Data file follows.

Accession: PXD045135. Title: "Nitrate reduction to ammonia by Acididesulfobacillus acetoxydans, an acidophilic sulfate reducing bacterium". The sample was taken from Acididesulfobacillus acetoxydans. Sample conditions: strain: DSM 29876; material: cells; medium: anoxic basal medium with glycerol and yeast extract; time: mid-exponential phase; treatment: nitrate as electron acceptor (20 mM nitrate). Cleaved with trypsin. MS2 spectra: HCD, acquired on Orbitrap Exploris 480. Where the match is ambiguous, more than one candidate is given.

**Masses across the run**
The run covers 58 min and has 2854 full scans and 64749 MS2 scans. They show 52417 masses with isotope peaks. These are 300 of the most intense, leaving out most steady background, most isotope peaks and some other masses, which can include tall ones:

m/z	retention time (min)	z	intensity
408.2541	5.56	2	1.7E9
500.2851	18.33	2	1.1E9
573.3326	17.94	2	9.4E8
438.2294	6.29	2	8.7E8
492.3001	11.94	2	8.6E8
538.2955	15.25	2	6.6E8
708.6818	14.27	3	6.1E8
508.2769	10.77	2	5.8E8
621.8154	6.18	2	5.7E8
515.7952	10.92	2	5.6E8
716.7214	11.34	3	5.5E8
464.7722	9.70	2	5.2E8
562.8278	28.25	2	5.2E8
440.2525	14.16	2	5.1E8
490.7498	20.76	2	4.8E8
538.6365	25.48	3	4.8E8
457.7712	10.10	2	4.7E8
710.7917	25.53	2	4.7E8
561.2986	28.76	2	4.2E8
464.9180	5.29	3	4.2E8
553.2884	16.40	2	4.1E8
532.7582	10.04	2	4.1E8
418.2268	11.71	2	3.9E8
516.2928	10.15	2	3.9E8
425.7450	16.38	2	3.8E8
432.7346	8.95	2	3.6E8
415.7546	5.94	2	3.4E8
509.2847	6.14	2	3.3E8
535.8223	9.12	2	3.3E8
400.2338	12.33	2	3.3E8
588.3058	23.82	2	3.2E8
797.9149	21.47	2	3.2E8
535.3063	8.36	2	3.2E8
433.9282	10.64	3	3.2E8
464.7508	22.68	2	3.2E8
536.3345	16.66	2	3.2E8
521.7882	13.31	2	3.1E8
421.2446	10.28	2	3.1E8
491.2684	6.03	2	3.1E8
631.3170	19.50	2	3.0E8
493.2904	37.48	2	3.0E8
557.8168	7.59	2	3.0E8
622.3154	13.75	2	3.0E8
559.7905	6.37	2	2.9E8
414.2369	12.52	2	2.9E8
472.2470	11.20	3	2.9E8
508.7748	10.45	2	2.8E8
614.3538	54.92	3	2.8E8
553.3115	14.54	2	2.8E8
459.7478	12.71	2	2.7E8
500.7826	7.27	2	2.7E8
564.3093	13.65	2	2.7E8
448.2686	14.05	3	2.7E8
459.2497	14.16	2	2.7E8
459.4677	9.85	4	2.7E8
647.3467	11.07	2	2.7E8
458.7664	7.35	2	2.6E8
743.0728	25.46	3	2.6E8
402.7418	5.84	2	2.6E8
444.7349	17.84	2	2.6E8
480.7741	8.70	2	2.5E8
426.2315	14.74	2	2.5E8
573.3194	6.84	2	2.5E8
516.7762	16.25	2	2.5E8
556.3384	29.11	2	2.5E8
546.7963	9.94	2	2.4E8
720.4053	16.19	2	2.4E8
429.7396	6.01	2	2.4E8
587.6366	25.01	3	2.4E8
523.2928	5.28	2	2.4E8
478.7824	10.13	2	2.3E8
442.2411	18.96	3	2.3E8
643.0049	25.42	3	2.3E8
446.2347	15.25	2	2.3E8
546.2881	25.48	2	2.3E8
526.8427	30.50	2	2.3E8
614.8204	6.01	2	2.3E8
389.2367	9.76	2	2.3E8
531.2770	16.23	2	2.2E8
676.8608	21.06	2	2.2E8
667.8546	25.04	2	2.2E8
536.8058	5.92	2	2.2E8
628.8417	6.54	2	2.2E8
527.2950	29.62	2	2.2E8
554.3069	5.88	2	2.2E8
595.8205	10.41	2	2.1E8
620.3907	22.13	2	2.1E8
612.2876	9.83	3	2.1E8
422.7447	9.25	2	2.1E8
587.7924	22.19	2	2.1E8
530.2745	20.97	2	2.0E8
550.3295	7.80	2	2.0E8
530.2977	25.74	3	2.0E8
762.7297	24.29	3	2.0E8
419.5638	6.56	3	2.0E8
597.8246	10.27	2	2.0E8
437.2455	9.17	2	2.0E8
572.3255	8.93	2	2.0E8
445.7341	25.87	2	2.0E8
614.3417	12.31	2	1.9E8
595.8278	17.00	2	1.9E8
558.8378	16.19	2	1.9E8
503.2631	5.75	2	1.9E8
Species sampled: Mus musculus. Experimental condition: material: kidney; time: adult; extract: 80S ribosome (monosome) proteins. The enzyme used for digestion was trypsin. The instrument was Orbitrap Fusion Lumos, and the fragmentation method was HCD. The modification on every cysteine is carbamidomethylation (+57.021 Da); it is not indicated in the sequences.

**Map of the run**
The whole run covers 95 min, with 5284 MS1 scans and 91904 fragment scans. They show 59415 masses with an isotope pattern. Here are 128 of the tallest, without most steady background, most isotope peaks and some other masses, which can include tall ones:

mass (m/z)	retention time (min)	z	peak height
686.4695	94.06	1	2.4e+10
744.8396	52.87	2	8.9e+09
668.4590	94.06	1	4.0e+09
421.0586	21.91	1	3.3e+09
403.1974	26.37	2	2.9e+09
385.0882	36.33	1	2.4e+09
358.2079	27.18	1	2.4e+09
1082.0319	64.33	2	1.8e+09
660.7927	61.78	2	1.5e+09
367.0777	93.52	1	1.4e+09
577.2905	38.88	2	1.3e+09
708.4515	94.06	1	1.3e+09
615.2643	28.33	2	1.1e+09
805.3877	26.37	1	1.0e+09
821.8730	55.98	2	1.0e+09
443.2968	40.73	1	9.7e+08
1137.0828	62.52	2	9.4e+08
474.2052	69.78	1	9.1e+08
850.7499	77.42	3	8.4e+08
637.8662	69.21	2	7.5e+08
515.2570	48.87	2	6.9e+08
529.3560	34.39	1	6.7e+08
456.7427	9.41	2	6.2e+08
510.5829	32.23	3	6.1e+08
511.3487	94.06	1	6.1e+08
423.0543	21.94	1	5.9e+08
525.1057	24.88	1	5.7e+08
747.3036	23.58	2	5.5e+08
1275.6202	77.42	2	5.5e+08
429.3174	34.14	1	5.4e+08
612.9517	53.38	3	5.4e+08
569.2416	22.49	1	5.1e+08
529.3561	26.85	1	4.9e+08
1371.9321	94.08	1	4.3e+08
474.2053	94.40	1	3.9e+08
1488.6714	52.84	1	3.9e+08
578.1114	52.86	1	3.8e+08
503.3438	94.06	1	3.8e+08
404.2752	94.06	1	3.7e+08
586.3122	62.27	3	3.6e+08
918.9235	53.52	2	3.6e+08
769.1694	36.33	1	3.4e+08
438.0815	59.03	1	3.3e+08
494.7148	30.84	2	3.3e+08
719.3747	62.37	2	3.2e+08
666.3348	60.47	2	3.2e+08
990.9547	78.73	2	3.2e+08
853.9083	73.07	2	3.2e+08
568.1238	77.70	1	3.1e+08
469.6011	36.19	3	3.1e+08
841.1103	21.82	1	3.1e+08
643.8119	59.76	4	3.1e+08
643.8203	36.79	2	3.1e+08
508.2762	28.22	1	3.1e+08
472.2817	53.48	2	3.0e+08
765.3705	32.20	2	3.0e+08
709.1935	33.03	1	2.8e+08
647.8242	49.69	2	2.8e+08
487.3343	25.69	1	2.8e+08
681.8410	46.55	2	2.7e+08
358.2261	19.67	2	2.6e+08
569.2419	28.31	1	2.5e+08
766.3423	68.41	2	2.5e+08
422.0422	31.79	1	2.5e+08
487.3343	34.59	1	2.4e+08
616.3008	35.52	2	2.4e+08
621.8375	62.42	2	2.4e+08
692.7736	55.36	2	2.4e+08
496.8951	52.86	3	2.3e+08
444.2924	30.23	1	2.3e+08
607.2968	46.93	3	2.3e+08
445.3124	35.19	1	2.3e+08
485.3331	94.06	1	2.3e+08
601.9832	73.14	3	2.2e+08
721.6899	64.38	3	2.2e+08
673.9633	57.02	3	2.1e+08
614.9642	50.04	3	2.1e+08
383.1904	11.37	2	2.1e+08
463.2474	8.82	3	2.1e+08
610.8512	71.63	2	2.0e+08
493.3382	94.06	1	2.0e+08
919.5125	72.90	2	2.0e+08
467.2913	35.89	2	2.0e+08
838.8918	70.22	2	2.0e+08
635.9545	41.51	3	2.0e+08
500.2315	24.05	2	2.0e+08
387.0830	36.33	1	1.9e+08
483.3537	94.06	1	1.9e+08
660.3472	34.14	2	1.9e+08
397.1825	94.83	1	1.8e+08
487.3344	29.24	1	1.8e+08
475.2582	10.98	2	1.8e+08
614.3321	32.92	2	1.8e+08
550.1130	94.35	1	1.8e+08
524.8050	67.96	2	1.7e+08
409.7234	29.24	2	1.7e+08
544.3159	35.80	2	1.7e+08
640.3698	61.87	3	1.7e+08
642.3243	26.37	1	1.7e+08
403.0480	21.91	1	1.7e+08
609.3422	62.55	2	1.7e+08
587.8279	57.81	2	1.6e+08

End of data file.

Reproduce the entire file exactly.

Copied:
Accession: PXD045135. Title: "Nitrate reduction to ammonia by Acididesulfobacillus acetoxydans, an acidophilic sulfate reducing bacterium". The sample was taken from Acididesulfobacillus acetoxydans. Sample conditions: strain: DSM 29876; material: cells; medium: anoxic basal medium with glycerol and yeast extract; time: mid-exponential phase; treatment: nitrate as electron acceptor (20 mM nitrate). Cleaved with trypsin. MS2 spectra: HCD, acquired on Orbitrap Exploris 480. Where the match is ambiguous, more than one candidate is given.

**Masses across the run**
The run covers 58 min and has 2854 full scans and 64749 MS2 scans. They show 52417 masses with isotope peaks. These are 300 of the most intense, leaving out most steady background, most isotope peaks and some other masses, which can include tall ones:

m/z	retention time (min)	z	intensity
408.2541	5.56	2	1.7E9
500.2851	18.33	2	1.1E9
573.3326	17.94	2	9.4E8
438.2294	6.29	2	8.7E8
492.3001	11.94	2	8.6E8
538.2955	15.25	2	6.6E8
708.6818	14.27	3	6.1E8
508.2769	10.77	2	5.8E8
621.8154	6.18	2	5.7E8
515.7952	10.92	2	5.6E8
716.7214	11.34	3	5.5E8
464.7722	9.70	2	5.2E8
562.8278	28.25	2	5.2E8
440.2525	14.16	2	5.1E8
490.7498	20.76	2	4.8E8
538.6365	25.48	3	4.8E8
457.7712	10.10	2	4.7E8
710.7917	25.53	2	4.7E8
561.2986	28.76	2	4.2E8
464.9180	5.29	3	4.2E8
553.2884	16.40	2	4.1E8
532.7582	10.04	2	4.1E8
418.2268	11.71	2	3.9E8
516.2928	10.15	2	3.9E8
425.7450	16.38	2	3.8E8
432.7346	8.95	2	3.6E8
415.7546	5.94	2	3.4E8
509.2847	6.14	2	3.3E8
535.8223	9.12	2	3.3E8
400.2338	12.33	2	3.3E8
588.3058	23.82	2	3.2E8
797.9149	21.47	2	3.2E8
535.3063	8.36	2	3.2E8
433.9282	10.64	3	3.2E8
464.7508	22.68	2	3.2E8
536.3345	16.66	2	3.2E8
521.7882	13.31	2	3.1E8
421.2446	10.28	2	3.1E8
491.2684	6.03	2	3.1E8
631.3170	19.50	2	3.0E8
493.2904	37.48	2	3.0E8
557.8168	7.59	2	3.0E8
622.3154	13.75	2	3.0E8
559.7905	6.37	2	2.9E8
414.2369	12.52	2	2.9E8
472.2470	11.20	3	2.9E8
508.7748	10.45	2	2.8E8
614.3538	54.92	3	2.8E8
553.3115	14.54	2	2.8E8
459.7478	12.71	2	2.7E8
500.7826	7.27	2	2.7E8
564.3093	13.65	2	2.7E8
448.2686	14.05	3	2.7E8
459.2497	14.16	2	2.7E8
459.4677	9.85	4	2.7E8
647.3467	11.07	2	2.7E8
458.7664	7.35	2	2.6E8
743.0728	25.46	3	2.6E8
402.7418	5.84	2	2.6E8
444.7349	17.84	2	2.6E8
480.7741	8.70	2	2.5E8
426.2315	14.74	2	2.5E8
573.3194	6.84	2	2.5E8
516.7762	16.25	2	2.5E8
556.3384	29.11	2	2.5E8
546.7963	9.94	2	2.4E8
720.4053	16.19	2	2.4E8
429.7396	6.01	2	2.4E8
587.6366	25.01	3	2.4E8
523.2928	5.28	2	2.4E8
478.7824	10.13	2	2.3E8
442.2411	18.96	3	2.3E8
643.0049	25.42	3	2.3E8
446.2347	15.25	2	2.3E8
546.2881	25.48	2	2.3E8
526.8427	30.50	2	2.3E8
614.8204	6.01	2	2.3E8
389.2367	9.76	2	2.3E8
531.2770	16.23	2	2.2E8
676.8608	21.06	2	2.2E8
667.8546	25.04	2	2.2E8
536.8058	5.92	2	2.2E8
628.8417	6.54	2	2.2E8
527.2950	29.62	2	2.2E8
554.3069	5.88	2	2.2E8
595.8205	10.41	2	2.1E8
620.3907	22.13	2	2.1E8
612.2876	9.83	3	2.1E8
422.7447	9.25	2	2.1E8
587.7924	22.19	2	2.1E8
530.2745	20.97	2	2.0E8
550.3295	7.80	2	2.0E8
530.2977	25.74	3	2.0E8
762.7297	24.29	3	2.0E8
419.5638	6.56	3	2.0E8
597.8246	10.27	2	2.0E8
437.2455	9.17	2	2.0E8
572.3255	8.93	2	2.0E8
445.7341	25.87	2	2.0E8
614.3417	12.31	2	1.9E8
595.8278	17.00	2	1.9E8
558.8378	16.19	2	1.9E8
503.2631	5.75	2	1.9E8
Species sampled: Mus musculus. Experimental condition: material: kidney; time: adult; extract: 80S ribosome (monosome) proteins. The enzyme used for digestion was trypsin. The instrument was Orbitrap Fusion Lumos, and the fragmentation method was HCD. The modification on every cysteine is carbamidomethylation (+57.021 Da); it is not indicated in the sequences.

**Map of the run**
The whole run covers 95 min, with 5284 MS1 scans and 91904 fragment scans. They show 59415 masses with an isotope pattern. Here are 128 of the tallest, without most steady background, most isotope peaks and some other masses, which can include tall ones:

mass (m/z)	retention time (min)	z	peak height
686.4695	94.06	1	2.4e+10
744.8396	52.87	2	8.9e+09
668.4590	94.06	1	4.0e+09
421.0586	21.91	1	3.3e+09
403.1974	26.37	2	2.9e+09
385.0882	36.33	1	2.4e+09
358.2079	27.18	1	2.4e+09
1082.0319	64.33	2	1.8e+09
660.7927	61.78	2	1.5e+09
367.0777	93.52	1	1.4e+09
577.2905	38.88	2	1.3e+09
708.4515	94.06	1	1.3e+09
615.2643	28.33	2	1.1e+09
805.3877	26.37	1	1.0e+09
821.8730	55.98	2	1.0e+09
443.2968	40.73	1	9.7e+08
1137.0828	62.52	2	9.4e+08
474.2052	69.78	1	9.1e+08
850.7499	77.42	3	8.4e+08
637.8662	69.21	2	7.5e+08
515.2570	48.87	2	6.9e+08
529.3560	34.39	1	6.7e+08
456.7427	9.41	2	6.2e+08
510.5829	32.23	3	6.1e+08
511.3487	94.06	1	6.1e+08
423.0543	21.94	1	5.9e+08
525.1057	24.88	1	5.7e+08
747.3036	23.58	2	5.5e+08
1275.6202	77.42	2	5.5e+08
429.3174	34.14	1	5.4e+08
612.9517	53.38	3	5.4e+08
569.2416	22.49	1	5.1e+08
529.3561	26.85	1	4.9e+08
1371.9321	94.08	1	4.3e+08
474.2053	94.40	1	3.9e+08
1488.6714	52.84	1	3.9e+08
578.1114	52.86	1	3.8e+08
503.3438	94.06	1	3.8e+08
404.2752	94.06	1	3.7e+08
586.3122	62.27	3	3.6e+08
918.9235	53.52	2	3.6e+08
769.1694	36.33	1	3.4e+08
438.0815	59.03	1	3.3e+08
494.7148	30.84	2	3.3e+08
719.3747	62.37	2	3.2e+08
666.3348	60.47	2	3.2e+08
990.9547	78.73	2	3.2e+08
853.9083	73.07	2	3.2e+08
568.1238	77.70	1	3.1e+08
469.6011	36.19	3	3.1e+08
841.1103	21.82	1	3.1e+08
643.8119	59.76	4	3.1e+08
643.8203	36.79	2	3.1e+08
508.2762	28.22	1	3.1e+08
472.2817	53.48	2	3.0e+08
765.3705	32.20	2	3.0e+08
709.1935	33.03	1	2.8e+08
647.8242	49.69	2	2.8e+08
487.3343	25.69	1	2.8e+08
681.8410	46.55	2	2.7e+08
358.2261	19.67	2	2.6e+08
569.2419	28.31	1	2.5e+08
766.3423	68.41	2	2.5e+08
422.0422	31.79	1	2.5e+08
487.3343	34.59	1	2.4e+08
616.3008	35.52	2	2.4e+08
621.8375	62.42	2	2.4e+08
692.7736	55.36	2	2.4e+08
496.8951	52.86	3	2.3e+08
444.2924	30.23	1	2.3e+08
607.2968	46.93	3	2.3e+08
445.3124	35.19	1	2.3e+08
485.3331	94.06	1	2.3e+08
601.9832	73.14	3	2.2e+08
721.6899	64.38	3	2.2e+08
673.9633	57.02	3	2.1e+08
614.9642	50.04	3	2.1e+08
383.1904	11.37	2	2.1e+08
463.2474	8.82	3	2.1e+08
610.8512	71.63	2	2.0e+08
493.3382	94.06	1	2.0e+08
919.5125	72.90	2	2.0e+08
467.2913	35.89	2	2.0e+08
838.8918	70.22	2	2.0e+08
635.9545	41.51	3	2.0e+08
500.2315	24.05	2	2.0e+08
387.0830	36.33	1	1.9e+08
483.3537	94.06	1	1.9e+08
660.3472	34.14	2	1.9e+08
397.1825	94.83	1	1.8e+08
487.3344	29.24	1	1.8e+08
475.2582	10.98	2	1.8e+08
614.3321	32.92	2	1.8e+08
550.1130	94.35	1	1.8e+08
524.8050	67.96	2	1.7e+08
409.7234	29.24	2	1.7e+08
544.3159	35.80	2	1.7e+08
640.3698	61.87	3	1.7e+08
642.3243	26.37	1	1.7e+08
403.0480	21.91	1	1.7e+08
609.3422	62.55	2	1.7e+08
587.8279	57.81	2	1.6e+08